Elimination of Highway Grade Crossings

May 13, 1935

Report Outline
Grade Separations on New Work Relief Program
Highway Crossings as a Menace to Public Safety
Progress in Abolition of Grade Crossing Hazards
Railroads' Responsibility for Crossing Elimination
Special Focus

Grade Separations on New Work Relief Program

Under A Program outlined by President Roosevelt April 12, about $200,000,000 of the $4,880,000,000 appropriated in the work-relief bill, approved April 5, will be devoted to the elimination of highway grade crossings throughout the United States. The program will be completed by July 1, 1936, the President said, and most of the funds will be spent in cities. Federal funds for this phase of the new work-relief program will be advanced to states and localities as direct grants, and no contributions will be asked of the railroads. The states and localities, however, will be charged with the responsibility of acquiring the necessary land for elimination projects, and in his statement the President emphasized the need for speed in such acquisition so that work may not be delayed by the necessity for instituting condemnation proceedings.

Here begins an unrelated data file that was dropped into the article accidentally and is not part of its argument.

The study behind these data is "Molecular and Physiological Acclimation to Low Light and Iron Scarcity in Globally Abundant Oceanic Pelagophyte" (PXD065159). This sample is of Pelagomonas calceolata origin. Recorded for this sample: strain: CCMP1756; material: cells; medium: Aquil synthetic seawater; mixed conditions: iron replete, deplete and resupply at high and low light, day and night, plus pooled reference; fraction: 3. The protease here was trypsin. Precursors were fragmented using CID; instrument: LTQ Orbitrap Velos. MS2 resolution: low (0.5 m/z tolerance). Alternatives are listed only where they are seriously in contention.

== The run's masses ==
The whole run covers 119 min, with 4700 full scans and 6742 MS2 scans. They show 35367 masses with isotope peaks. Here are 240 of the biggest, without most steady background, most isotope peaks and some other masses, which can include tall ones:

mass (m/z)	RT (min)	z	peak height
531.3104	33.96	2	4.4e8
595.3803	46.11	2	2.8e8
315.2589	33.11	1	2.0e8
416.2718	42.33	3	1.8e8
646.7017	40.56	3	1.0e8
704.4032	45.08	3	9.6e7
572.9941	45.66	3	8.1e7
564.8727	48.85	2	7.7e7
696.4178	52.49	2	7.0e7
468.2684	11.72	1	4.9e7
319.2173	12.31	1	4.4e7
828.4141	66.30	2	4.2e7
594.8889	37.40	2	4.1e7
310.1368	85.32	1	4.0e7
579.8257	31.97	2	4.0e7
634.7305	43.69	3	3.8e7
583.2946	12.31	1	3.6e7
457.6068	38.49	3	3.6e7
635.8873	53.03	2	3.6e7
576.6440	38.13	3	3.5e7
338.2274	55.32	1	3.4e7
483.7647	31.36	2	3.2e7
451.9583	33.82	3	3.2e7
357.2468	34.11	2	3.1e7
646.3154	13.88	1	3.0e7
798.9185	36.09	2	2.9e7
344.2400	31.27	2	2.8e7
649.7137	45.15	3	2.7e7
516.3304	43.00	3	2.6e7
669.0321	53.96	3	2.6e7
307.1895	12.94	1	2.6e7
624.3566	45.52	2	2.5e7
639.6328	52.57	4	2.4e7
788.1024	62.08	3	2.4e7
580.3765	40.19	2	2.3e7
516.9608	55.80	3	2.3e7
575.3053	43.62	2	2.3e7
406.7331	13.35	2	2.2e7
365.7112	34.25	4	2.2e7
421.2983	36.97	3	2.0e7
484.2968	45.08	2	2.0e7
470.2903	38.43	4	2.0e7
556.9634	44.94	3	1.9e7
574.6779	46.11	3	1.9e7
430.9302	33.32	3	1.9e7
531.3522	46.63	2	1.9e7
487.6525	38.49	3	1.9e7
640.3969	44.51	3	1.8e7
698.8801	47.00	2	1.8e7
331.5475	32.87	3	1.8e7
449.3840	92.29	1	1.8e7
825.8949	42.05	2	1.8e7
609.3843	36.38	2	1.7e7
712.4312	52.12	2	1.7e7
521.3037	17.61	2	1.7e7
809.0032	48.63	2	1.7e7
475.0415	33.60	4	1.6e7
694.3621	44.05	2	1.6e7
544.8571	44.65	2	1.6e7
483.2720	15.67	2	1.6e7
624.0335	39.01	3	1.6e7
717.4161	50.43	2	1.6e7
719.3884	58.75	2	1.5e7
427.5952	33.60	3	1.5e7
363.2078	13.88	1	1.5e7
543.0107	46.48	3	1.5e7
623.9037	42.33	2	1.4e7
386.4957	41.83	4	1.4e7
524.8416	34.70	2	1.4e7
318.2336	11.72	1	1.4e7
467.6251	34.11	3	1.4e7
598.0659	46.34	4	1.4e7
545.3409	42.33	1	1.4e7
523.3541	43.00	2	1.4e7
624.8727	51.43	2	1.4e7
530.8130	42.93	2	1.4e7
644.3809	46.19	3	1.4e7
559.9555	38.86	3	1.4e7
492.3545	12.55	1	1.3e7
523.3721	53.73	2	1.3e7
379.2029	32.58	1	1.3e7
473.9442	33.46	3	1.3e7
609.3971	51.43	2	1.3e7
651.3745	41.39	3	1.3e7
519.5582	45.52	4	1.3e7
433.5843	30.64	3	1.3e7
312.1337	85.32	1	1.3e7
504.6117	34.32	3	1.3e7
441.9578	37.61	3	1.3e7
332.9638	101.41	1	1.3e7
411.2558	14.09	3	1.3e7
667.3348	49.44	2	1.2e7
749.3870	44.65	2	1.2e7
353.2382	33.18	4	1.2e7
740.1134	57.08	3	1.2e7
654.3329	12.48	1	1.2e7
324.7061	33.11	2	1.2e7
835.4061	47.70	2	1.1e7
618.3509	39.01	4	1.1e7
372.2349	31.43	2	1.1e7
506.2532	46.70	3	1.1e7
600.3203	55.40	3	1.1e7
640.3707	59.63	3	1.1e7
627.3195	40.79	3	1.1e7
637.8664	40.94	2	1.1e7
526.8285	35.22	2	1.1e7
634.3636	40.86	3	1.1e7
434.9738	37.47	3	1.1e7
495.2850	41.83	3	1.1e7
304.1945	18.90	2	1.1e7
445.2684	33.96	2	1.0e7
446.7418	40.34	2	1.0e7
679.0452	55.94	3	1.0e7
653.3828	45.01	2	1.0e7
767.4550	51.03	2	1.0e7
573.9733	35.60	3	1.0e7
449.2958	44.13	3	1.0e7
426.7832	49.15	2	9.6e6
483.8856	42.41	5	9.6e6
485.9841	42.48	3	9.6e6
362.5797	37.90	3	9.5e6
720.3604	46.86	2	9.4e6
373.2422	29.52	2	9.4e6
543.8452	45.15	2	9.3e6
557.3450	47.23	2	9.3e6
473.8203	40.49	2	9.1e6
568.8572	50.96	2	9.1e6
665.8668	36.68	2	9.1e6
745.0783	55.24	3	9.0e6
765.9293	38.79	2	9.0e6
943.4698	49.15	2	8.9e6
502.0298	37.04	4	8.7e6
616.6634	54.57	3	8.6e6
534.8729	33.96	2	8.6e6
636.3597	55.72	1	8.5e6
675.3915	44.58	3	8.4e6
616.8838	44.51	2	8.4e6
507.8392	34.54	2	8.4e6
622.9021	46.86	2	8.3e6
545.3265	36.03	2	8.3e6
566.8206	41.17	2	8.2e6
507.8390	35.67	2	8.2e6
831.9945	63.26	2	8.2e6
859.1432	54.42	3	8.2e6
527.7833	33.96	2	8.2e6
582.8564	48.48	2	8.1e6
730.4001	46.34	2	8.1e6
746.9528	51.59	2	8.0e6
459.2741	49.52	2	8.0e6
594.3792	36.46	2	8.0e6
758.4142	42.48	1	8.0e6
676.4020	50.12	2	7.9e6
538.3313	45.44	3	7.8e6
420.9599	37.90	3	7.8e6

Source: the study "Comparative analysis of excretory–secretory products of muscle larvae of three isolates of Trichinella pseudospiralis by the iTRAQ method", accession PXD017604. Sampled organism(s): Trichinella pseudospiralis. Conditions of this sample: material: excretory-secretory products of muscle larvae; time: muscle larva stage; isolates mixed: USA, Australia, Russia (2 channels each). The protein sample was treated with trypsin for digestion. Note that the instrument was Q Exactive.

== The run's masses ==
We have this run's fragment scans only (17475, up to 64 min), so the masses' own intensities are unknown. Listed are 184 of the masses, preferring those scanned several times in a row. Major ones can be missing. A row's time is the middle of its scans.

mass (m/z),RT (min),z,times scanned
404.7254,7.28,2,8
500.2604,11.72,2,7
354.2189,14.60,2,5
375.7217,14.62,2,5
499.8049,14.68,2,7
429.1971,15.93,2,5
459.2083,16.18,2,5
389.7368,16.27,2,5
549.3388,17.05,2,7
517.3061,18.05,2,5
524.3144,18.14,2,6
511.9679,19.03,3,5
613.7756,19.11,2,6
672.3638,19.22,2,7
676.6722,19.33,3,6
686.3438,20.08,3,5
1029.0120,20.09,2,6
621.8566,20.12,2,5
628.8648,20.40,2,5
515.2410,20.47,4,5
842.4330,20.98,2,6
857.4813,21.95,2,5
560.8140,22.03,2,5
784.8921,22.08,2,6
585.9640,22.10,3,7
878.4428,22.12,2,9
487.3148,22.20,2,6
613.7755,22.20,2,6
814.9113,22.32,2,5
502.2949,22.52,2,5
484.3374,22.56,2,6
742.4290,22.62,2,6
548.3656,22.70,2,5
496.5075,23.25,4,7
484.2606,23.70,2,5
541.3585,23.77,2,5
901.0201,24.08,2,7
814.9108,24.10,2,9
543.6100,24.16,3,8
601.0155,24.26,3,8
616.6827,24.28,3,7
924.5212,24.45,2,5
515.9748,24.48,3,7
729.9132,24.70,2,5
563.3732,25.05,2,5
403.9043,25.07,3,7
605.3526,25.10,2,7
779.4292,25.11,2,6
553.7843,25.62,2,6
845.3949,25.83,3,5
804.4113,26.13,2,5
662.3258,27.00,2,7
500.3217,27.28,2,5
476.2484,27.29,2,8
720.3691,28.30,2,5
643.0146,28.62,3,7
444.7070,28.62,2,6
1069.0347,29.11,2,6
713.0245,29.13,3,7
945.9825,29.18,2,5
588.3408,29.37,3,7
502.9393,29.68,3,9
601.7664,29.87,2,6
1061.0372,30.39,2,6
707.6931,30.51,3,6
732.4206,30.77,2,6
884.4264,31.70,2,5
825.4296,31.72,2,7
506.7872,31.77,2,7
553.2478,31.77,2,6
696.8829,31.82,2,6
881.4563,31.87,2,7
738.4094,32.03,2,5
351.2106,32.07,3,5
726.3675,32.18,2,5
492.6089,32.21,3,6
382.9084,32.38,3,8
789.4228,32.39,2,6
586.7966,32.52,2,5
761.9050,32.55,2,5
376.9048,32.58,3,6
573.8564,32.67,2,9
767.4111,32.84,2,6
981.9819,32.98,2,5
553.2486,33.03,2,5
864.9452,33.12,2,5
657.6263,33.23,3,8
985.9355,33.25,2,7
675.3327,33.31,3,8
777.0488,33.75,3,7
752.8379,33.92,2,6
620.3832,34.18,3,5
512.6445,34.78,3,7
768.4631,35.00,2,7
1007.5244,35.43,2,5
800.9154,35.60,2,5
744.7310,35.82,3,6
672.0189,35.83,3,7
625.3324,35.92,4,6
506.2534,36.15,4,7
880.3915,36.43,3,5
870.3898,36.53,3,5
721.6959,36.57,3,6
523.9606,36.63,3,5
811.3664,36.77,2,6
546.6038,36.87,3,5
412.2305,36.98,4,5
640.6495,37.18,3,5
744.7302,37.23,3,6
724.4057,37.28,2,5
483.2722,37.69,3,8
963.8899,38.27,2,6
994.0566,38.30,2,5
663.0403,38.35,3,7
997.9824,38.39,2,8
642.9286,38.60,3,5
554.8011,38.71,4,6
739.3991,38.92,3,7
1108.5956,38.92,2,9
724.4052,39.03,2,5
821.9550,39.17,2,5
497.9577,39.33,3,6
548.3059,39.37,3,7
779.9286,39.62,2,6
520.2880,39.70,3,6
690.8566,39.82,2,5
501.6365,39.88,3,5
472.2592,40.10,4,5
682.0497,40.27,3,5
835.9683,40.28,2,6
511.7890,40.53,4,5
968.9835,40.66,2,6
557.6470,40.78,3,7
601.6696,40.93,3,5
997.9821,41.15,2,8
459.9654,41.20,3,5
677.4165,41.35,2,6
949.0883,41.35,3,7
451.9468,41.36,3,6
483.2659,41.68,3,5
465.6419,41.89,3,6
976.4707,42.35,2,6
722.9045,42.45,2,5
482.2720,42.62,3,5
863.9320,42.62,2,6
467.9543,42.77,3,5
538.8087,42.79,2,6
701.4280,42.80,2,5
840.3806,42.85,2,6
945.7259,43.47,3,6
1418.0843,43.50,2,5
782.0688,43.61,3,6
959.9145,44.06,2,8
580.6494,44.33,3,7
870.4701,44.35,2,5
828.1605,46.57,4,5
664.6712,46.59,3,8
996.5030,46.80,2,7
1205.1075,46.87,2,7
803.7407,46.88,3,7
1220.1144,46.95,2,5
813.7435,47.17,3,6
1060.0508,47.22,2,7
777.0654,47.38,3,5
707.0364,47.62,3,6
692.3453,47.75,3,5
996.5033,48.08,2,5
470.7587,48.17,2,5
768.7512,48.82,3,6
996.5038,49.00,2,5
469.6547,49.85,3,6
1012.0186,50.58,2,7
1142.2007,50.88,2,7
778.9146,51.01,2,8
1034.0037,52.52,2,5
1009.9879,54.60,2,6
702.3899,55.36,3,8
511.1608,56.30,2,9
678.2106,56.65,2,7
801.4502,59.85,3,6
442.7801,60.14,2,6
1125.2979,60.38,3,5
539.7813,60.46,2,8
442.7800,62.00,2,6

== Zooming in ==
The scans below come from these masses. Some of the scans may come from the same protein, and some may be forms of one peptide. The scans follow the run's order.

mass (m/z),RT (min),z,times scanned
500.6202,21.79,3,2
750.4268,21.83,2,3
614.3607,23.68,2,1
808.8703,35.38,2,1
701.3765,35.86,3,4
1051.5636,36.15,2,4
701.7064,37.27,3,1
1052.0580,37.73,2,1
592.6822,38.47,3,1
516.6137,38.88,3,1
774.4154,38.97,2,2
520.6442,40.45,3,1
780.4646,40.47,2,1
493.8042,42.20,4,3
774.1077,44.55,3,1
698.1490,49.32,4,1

Grade crossing elimination, together with highway construction, probably will constitute the first part of the work-relief program to be undertaken. President Roosevelt said May 10 that the advisory allotment board at its meeting May 16 would make the first allotments under the new program and that these would be for grade crossing and highway projects. Money will be granted directly to those states having highway commissions or other agencies for undertaking grade crossing projects, but in other states the program will be placed under the jurisdiction of the Bureau of Public Roads of the Department of Agriculture. Elimination projects will be confined to the main lines of railroads.

The President's initial announcement of the crossing elimination program followed by only a few hours a tragic grade crossing accident near Washington. Fourteen high school students were killed and 15 others injured on the night of April 11, when a school bus was struck by a Baltimore & Ohio train at an inadequately protected crossing in Rockville, Md. The crossing watchman had gone off duty at 10 p. m., half an hour before the accident occurred, and the crossing was protected only by a bell signal and a reflector. In his announcement the President said that there were far too many accidents of this kind in the country.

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